A Very Persistent Illusion is a hard book to define. It's a mystery story, but it was the philosophical aspects that led to me picking it up. I'm immediately drawn to anything with a slight philosophical slant so when I read that the central character in this book doubts reality, whether he really exists and if the people around him exist, it was almost guaranteed to appeal!
Chris Sorenson seems to have a good life. Good job, nice girlfriend (Virginia) and sexy sports car to travel about in. His only problem is that he doubts that any of this is real. At one point he compares himself to living in a virtual reality world where everyone and everything in the world is only there because he can see them. In fact, the nature of reality is explored in some detail with some chapters concerning the lives of the very philosophers who propounded ideas of the nature of reality, and whether anything actually exists if it is not perceived by anyone else.
But aside from the philosophical aspects, there is a plot running throughout this novel. Chris is unsure where his relationship with Virginia is going, and thinks it is a one sided relationship (more her side than his). But he still gets on well with her parents, an when her father dies suddenly, and her mother reveals a secret. Chris gets drawn into a mystery that forces him to confront his own past, as well as his present and his future.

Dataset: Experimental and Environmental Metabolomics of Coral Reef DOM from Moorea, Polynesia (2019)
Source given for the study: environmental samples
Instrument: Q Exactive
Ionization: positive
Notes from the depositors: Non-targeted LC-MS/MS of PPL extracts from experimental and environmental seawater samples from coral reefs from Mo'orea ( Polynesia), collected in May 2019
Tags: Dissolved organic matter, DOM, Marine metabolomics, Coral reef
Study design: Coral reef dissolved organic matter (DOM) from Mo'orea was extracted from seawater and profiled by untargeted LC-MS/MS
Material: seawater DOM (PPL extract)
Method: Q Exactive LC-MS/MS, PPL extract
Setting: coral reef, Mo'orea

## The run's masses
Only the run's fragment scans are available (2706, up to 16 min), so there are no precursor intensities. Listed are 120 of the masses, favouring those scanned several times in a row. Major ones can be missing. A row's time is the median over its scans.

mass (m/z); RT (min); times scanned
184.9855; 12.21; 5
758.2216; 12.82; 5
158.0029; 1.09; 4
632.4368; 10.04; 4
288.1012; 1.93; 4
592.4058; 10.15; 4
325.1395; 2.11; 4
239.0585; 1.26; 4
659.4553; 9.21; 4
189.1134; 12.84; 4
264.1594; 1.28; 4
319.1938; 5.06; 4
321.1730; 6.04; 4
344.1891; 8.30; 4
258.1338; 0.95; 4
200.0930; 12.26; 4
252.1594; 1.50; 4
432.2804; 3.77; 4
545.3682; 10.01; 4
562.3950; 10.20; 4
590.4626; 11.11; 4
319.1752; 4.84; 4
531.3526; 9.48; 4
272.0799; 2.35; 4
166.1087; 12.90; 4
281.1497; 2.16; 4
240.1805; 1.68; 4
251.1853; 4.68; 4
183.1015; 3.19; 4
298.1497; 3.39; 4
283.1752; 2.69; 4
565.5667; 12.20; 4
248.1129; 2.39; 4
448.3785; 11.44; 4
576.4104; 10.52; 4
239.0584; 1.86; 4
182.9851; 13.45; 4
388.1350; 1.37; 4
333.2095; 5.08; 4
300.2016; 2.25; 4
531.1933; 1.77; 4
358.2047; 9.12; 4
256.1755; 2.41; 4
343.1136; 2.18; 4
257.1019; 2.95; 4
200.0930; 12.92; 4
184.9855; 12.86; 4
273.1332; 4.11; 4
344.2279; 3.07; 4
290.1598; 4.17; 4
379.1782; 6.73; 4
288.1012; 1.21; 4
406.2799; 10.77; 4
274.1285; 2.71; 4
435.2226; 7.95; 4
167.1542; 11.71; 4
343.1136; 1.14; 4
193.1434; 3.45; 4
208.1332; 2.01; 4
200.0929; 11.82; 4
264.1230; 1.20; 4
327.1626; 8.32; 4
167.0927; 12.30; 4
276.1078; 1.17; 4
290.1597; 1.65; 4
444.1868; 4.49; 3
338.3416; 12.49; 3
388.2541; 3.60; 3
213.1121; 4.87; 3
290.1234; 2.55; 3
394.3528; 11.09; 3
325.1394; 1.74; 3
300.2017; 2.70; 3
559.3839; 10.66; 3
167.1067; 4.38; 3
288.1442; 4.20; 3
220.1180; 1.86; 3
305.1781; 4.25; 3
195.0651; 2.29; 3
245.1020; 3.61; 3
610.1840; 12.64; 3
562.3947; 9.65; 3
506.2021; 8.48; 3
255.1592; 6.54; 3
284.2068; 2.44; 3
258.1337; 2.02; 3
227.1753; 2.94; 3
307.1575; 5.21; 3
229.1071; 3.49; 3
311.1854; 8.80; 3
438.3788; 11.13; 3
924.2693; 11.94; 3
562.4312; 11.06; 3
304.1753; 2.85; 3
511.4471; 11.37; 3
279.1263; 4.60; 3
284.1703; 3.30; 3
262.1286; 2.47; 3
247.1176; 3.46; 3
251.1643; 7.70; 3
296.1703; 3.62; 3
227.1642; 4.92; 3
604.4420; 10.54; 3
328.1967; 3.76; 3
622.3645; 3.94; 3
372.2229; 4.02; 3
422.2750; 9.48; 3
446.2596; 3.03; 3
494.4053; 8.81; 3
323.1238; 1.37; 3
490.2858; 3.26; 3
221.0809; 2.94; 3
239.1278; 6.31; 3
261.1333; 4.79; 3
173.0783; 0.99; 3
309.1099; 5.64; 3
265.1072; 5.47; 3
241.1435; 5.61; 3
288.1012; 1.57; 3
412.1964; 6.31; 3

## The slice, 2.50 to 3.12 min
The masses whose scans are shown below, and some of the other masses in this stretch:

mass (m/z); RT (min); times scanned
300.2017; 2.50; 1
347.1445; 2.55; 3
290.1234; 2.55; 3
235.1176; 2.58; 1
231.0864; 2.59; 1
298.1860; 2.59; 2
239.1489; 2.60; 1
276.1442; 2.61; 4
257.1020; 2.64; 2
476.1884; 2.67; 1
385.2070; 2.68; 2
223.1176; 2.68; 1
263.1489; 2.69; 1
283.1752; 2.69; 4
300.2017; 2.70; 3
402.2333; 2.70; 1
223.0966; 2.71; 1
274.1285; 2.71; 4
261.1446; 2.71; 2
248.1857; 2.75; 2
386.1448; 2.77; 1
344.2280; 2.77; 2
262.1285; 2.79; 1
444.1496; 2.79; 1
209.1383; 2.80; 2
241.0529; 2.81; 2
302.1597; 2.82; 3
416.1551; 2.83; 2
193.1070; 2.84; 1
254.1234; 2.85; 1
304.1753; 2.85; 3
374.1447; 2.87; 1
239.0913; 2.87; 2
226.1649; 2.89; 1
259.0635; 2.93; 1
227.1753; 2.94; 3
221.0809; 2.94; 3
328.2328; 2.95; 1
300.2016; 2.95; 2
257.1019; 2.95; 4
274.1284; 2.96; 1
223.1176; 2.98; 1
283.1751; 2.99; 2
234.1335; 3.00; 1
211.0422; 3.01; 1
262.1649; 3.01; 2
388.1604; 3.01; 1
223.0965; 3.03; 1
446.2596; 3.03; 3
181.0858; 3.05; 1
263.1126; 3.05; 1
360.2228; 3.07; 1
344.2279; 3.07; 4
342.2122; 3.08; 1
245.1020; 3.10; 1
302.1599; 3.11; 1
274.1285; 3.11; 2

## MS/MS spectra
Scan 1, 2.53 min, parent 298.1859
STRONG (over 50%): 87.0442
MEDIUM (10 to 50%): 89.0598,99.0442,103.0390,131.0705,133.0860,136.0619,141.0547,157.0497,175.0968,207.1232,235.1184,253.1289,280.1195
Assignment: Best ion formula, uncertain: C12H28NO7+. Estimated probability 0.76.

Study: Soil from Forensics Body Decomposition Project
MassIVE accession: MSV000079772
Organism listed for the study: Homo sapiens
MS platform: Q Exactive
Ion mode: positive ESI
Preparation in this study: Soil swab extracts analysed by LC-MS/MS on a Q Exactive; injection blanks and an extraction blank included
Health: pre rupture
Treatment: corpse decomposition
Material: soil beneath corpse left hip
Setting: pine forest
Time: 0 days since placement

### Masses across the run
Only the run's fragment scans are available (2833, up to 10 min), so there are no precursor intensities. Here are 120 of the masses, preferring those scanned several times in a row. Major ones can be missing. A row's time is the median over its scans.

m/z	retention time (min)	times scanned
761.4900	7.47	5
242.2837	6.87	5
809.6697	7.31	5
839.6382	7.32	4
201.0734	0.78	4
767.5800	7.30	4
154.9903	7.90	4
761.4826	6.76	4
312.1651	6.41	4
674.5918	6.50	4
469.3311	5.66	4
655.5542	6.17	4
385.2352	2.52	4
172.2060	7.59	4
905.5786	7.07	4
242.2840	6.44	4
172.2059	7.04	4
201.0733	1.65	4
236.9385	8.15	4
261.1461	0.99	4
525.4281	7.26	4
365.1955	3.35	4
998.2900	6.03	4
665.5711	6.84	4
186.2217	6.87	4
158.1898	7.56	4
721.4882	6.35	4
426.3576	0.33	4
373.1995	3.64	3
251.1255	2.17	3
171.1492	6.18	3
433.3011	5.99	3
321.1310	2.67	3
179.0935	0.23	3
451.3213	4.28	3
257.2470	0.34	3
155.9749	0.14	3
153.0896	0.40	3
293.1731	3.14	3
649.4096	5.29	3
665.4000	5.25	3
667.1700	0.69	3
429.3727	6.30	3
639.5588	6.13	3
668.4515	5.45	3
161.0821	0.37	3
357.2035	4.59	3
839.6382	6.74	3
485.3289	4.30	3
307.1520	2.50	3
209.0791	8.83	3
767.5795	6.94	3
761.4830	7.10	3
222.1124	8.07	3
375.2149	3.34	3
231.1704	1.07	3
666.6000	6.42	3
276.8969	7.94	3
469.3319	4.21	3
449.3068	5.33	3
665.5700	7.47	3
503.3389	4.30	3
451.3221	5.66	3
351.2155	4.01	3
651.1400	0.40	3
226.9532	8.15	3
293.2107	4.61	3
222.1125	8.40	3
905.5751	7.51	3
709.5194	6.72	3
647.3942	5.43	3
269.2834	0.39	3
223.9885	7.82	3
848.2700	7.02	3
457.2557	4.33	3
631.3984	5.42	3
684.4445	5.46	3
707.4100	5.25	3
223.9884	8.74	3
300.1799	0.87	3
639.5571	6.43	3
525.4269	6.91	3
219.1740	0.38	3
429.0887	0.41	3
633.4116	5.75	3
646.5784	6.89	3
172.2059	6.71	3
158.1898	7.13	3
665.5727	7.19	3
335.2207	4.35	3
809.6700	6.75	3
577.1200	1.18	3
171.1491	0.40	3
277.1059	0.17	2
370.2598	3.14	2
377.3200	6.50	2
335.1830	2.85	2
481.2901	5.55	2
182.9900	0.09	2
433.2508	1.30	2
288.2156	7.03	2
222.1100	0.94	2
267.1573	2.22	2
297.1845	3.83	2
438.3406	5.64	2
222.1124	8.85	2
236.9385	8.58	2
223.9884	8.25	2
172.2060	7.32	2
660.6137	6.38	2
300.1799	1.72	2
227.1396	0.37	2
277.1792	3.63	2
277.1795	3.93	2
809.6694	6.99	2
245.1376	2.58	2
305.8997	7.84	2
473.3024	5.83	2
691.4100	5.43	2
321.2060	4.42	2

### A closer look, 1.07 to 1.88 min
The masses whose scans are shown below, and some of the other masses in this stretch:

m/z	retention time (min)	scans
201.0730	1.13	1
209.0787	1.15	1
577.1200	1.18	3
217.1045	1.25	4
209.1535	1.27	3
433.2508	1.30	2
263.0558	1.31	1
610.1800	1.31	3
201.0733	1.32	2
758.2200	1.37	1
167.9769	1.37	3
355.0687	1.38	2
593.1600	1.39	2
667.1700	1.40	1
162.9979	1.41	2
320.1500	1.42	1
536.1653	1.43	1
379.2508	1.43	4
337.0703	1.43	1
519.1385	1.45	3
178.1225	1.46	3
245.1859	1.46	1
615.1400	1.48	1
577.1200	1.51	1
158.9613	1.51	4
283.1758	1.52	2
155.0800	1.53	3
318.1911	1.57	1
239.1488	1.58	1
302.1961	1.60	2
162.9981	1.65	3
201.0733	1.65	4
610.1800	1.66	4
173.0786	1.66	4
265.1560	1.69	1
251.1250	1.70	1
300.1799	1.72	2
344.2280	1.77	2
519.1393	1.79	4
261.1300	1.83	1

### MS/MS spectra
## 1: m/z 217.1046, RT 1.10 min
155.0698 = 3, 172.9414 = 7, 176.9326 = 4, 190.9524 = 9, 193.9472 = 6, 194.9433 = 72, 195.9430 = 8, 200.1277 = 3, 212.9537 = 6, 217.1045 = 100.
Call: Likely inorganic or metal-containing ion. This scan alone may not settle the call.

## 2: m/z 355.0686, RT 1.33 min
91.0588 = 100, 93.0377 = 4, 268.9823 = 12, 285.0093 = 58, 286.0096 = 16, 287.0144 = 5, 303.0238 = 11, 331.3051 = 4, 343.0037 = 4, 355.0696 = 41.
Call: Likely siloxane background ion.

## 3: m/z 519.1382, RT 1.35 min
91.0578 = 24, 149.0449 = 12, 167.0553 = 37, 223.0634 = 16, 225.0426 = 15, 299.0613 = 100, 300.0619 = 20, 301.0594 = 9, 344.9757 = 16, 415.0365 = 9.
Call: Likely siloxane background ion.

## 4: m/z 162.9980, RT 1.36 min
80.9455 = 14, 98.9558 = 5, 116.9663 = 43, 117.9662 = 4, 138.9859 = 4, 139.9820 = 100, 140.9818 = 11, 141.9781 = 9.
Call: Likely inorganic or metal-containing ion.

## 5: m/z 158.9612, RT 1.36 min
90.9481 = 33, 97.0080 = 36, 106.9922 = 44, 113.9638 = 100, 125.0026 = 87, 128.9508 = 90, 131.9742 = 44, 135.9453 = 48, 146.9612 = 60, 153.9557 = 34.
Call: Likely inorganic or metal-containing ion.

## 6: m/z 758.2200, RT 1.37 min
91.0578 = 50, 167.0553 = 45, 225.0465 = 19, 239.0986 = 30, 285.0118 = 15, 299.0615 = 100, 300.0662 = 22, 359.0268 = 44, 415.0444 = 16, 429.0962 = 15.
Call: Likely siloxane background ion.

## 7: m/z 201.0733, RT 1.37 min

Reality plays a large part in this book, in various guises. There is the previously mentioned philosophical ideas that are central to Chris' understanding (or lack of understanding) of himself. But Chis is also forced to confront the reality of his relationship with Virginia, which ends up being totally different to his assumptions, as well as the realities of his past which have so obviously shaped his outlook on life, and Virginia herself has her own realities to deal with which alter her perceptions of herself.
Now, having just read back what I've written, this sounds like a really heavy book, but it isn't at all. The mystery is appealing, and it's full of dark humour and even some laugh out loud moments. The Sorenson-Birtwhistle scale of girl rage for example, which is Chris and his mate's numerical scale to grade the intensity of rage in a woman, in minute increments. I haven't done this book justice, but I really enjoyed it.